Founder of Kentucky Fried Chicken, Colonel Harland Sanders. (via Getty)

Kentucky Fried Chicken

In 1924, Sanders met the general manager of Standard Oil of Kentucky, who invited him to run a service station in Nicholasville. He did so until the station closed in 1930 amid the Great Depression. Subsequently, Sanders was offered his own service station in North Corbin, Kentucky by the Shell Oil Company; he was given the station rent free in return for paying Shell a percentage of his sales. From the roadside stop, which eventually added a restaurant, Sanders began serving chicken dishes and various other meals. In 1935, he was commissioned as a Kentucky Colonel. Sanders's local popularity grew over the years. Although his North Corbin restaurant burned down in 1939, he rebuilt it in Asheville, North Carolina as a restaurant and motel combo. By the summer of 1940, Sanders had perfected his "secret" recipe using a pressure fryer to cook chicken. When tourism declined during World War II in late 1941, he was forced to close his Asheville location. Sanders then worked briefly in Seattle before working in cafeterias in Tennessee.

In 1950, Sanders was recommissioned as a Kentucky Colonel. Two years later, he franchised his "secret" Kentucky Fried Chicken recipe for the first time, to restaurant operator Pete Harman of South Salt Lake, Utah. The recipe was a massive hit, resulting in sales at Harman's restaurant more than tripling within just one year. Due to that success, Sanders franchised his recipe to several other restaurant owners. He went on to franchise his fried chicken throughout the country, as well as internationally in countries such as Canada, Mexico, Australia, and the UK. In 1963, he trademarked the slogan "It's Finger Lickin' Good." By the next year, KFC had expanded to over 600 locations, making operations overwhelming for Sanders. Consequently, he sold the company to a group of investors for $2 million. Sanders retained control of operations in Canada, and became a salaried brand ambassador. He would go on to serve as the face of KFC in television commercials and other ads, with his white suit, white hair, and bleached mustache and goatee becoming symbolic of the brand.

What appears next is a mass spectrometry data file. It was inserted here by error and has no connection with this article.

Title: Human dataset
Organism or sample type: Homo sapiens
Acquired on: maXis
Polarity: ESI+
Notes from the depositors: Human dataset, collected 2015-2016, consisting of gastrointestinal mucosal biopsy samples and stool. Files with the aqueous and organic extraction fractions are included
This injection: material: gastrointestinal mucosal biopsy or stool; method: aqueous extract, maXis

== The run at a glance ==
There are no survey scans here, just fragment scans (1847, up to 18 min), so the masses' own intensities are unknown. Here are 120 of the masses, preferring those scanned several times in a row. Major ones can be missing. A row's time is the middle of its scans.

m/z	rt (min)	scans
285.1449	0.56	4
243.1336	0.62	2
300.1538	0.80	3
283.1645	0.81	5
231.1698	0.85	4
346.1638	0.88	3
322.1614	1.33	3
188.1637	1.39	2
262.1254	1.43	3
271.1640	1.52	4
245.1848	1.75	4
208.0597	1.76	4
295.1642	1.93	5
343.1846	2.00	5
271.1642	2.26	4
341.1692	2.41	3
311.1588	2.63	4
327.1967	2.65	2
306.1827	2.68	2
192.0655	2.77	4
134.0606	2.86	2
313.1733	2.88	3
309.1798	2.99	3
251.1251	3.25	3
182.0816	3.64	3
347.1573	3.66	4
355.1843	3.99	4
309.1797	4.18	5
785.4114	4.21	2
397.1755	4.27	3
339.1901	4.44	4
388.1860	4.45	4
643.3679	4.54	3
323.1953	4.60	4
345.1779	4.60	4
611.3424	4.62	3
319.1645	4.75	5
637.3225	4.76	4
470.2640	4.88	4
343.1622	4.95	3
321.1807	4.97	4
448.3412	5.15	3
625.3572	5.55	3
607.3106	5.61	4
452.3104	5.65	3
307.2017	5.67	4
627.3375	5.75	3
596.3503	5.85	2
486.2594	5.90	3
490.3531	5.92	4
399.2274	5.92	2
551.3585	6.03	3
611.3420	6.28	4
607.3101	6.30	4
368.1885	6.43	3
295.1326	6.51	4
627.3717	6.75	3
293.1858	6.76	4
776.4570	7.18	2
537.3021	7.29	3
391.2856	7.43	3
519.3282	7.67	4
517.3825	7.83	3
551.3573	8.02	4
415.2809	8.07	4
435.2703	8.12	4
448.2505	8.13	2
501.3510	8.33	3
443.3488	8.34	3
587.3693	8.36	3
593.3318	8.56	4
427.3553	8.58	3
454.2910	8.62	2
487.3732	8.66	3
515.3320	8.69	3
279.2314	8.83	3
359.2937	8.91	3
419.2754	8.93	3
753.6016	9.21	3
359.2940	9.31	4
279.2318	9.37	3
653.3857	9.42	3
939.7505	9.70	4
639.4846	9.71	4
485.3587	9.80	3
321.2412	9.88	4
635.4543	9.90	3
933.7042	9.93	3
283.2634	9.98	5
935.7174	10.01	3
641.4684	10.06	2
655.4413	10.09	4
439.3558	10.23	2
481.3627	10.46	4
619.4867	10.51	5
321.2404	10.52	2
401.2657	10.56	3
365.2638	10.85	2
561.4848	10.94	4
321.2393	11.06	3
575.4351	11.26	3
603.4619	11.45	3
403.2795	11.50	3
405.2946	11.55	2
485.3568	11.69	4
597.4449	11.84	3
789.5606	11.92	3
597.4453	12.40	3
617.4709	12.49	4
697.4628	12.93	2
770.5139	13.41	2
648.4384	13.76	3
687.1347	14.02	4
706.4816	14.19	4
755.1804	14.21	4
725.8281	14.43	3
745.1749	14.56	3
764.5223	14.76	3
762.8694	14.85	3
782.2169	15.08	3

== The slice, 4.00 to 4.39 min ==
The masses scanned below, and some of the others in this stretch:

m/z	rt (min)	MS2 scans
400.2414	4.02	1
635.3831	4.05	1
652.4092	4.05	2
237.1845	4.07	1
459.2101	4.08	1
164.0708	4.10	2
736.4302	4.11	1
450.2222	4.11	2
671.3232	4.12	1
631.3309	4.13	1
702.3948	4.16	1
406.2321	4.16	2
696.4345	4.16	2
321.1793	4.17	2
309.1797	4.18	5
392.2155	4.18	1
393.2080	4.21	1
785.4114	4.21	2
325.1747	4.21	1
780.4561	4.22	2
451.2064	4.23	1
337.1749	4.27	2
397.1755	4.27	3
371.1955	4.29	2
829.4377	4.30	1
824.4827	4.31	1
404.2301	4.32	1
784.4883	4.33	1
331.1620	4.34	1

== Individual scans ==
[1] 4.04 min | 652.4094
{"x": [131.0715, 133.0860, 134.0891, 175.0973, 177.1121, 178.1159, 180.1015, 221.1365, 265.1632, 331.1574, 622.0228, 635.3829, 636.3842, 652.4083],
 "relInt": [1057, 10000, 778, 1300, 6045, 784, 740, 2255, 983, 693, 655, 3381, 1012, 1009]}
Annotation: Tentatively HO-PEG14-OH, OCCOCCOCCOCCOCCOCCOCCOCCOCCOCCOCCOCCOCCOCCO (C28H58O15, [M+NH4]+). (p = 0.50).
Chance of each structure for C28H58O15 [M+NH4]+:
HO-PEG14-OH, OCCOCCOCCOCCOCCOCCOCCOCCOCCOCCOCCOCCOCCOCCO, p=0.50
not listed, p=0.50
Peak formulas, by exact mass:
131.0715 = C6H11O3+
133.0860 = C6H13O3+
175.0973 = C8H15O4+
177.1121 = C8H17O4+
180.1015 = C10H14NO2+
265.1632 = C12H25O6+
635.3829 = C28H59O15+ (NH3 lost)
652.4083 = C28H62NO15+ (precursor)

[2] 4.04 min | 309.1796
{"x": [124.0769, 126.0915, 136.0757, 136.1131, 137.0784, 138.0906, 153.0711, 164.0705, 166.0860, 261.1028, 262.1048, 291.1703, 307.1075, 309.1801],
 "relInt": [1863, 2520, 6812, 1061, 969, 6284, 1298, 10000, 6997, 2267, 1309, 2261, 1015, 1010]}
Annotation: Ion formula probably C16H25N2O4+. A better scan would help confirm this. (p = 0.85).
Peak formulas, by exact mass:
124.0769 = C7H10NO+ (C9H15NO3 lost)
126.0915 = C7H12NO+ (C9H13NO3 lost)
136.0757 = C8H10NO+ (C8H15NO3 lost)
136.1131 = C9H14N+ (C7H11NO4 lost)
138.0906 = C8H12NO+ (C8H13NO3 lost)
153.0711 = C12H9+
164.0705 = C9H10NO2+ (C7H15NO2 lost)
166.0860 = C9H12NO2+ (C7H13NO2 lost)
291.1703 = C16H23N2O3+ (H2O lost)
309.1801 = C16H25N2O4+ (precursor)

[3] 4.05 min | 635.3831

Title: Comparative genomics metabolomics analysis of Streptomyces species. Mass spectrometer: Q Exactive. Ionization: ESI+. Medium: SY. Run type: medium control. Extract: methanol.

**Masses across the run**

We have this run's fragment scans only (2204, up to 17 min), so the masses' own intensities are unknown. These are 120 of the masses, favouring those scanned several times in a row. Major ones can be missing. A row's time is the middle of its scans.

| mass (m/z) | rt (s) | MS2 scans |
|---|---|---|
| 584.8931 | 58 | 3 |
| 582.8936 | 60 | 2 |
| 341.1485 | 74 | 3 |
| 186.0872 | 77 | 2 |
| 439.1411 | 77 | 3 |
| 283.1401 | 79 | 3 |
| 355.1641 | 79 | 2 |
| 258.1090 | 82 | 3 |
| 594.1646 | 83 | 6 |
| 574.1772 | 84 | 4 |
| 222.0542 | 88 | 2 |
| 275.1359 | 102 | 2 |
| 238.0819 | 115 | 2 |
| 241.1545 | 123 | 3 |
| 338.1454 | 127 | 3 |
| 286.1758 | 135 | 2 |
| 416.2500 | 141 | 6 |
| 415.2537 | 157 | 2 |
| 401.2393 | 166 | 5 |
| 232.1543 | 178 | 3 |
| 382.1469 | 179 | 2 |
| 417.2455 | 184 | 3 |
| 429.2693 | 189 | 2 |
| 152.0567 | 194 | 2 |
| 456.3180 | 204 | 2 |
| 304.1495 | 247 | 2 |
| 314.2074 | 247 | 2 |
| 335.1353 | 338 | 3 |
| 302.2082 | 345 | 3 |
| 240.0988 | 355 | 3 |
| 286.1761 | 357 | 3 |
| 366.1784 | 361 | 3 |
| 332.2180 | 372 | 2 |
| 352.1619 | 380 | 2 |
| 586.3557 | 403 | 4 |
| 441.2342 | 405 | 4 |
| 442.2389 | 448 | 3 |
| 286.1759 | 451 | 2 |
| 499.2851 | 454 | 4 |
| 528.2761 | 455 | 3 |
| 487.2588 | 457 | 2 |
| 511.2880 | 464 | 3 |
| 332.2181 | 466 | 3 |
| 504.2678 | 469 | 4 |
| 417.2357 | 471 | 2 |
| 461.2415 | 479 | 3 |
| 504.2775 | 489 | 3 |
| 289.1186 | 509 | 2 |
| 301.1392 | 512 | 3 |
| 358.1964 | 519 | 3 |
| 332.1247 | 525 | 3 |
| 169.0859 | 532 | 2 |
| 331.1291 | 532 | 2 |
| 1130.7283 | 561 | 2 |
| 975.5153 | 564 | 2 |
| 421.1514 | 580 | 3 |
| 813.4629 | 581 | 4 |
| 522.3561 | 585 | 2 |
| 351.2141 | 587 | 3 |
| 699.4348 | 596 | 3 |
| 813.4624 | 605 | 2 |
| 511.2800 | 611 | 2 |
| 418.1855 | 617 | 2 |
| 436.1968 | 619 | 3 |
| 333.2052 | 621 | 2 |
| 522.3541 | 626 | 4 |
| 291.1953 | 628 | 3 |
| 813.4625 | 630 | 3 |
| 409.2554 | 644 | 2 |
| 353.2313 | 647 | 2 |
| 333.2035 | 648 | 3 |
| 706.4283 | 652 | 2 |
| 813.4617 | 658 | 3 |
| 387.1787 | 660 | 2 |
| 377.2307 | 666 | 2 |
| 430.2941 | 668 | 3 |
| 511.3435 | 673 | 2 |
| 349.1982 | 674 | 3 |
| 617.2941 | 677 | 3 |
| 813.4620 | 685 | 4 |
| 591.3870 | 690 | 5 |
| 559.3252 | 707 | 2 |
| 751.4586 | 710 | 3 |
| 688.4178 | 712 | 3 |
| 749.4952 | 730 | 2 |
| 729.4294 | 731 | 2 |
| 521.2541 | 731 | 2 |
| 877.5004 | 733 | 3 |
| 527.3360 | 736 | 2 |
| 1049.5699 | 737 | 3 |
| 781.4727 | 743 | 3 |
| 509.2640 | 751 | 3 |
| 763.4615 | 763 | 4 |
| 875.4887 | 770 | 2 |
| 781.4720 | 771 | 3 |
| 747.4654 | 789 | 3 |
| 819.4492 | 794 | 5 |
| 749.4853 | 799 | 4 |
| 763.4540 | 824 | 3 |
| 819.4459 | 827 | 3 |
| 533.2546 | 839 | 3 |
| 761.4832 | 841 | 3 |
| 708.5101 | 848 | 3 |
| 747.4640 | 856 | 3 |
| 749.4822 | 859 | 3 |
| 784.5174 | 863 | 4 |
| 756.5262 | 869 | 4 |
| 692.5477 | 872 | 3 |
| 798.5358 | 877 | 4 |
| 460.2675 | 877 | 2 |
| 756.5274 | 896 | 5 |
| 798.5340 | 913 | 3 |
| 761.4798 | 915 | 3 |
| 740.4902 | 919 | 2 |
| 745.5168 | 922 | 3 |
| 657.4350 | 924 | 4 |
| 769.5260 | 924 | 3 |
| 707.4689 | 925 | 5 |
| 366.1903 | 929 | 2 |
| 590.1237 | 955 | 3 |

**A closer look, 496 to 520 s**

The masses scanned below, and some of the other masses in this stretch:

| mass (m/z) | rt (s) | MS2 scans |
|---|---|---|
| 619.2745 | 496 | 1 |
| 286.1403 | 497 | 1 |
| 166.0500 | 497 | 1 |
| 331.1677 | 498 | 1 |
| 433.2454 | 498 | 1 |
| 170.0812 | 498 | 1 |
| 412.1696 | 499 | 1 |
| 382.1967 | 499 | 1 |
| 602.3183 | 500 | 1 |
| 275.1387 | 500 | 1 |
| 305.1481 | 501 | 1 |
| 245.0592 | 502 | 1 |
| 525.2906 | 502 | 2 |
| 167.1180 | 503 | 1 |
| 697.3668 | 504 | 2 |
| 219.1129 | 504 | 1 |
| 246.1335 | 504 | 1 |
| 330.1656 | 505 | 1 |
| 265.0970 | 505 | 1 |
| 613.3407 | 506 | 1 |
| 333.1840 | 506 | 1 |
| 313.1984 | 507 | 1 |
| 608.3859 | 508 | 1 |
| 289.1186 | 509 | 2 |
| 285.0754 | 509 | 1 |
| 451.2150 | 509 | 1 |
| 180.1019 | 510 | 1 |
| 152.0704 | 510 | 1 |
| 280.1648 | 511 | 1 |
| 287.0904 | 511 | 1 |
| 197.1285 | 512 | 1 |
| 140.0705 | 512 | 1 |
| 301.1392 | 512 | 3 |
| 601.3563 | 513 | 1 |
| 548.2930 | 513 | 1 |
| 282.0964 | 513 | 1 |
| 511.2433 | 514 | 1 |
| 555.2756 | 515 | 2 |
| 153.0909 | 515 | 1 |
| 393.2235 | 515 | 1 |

Later Years

Later in his life, Sanders became highly critical of the changes KFC made to its food in attempts to cut time and costs. In the 1970s, he often made surprise visits to KFC restaurants, and if he was underwhelmed by the food, he would deride the franchisee as "goddamned slop" and push the food onto the floor. Sanders publicly described the company's gravy at the time as "sludge." In response to his disappointment, he and his wife opened a restaurant serving KFC-style chicken as part of a full-service dinner menu. However, Sanders sold the restaurant after being sued by the parent company of KFC, Heublein. The restaurant continued to operate, and today is the only non-KFC restaurant to serve an authorized version of Sanders's fried chicken recipe.

Personal Life and Death

In 1909, Sanders married his first wife, Josephine King. They had three children together: Margaret, Harland Jr., and Mildred. During the marriage, Sanders had an affair with Claudia Ledington-Price, whom he went on to marry in 1949 after getting divorced from King.

In mid-1980, Sanders was diagnosed with leukemia. He passed away at the end of the year from pneumonia, at the age of 90. Sanders was buried in his signature white suit and black string tie in Cave Hill Cemetery in Louisville, Kentucky.

All net worths are calculated using data drawn from public sources. When provided, we also incorporate private tips and feedback received from the celebrities or their representatives. While we work diligently to ensure that our numbers are as accurate as possible, unless otherwise indicated they are only estimates. We welcome all corrections and feedback using the button below.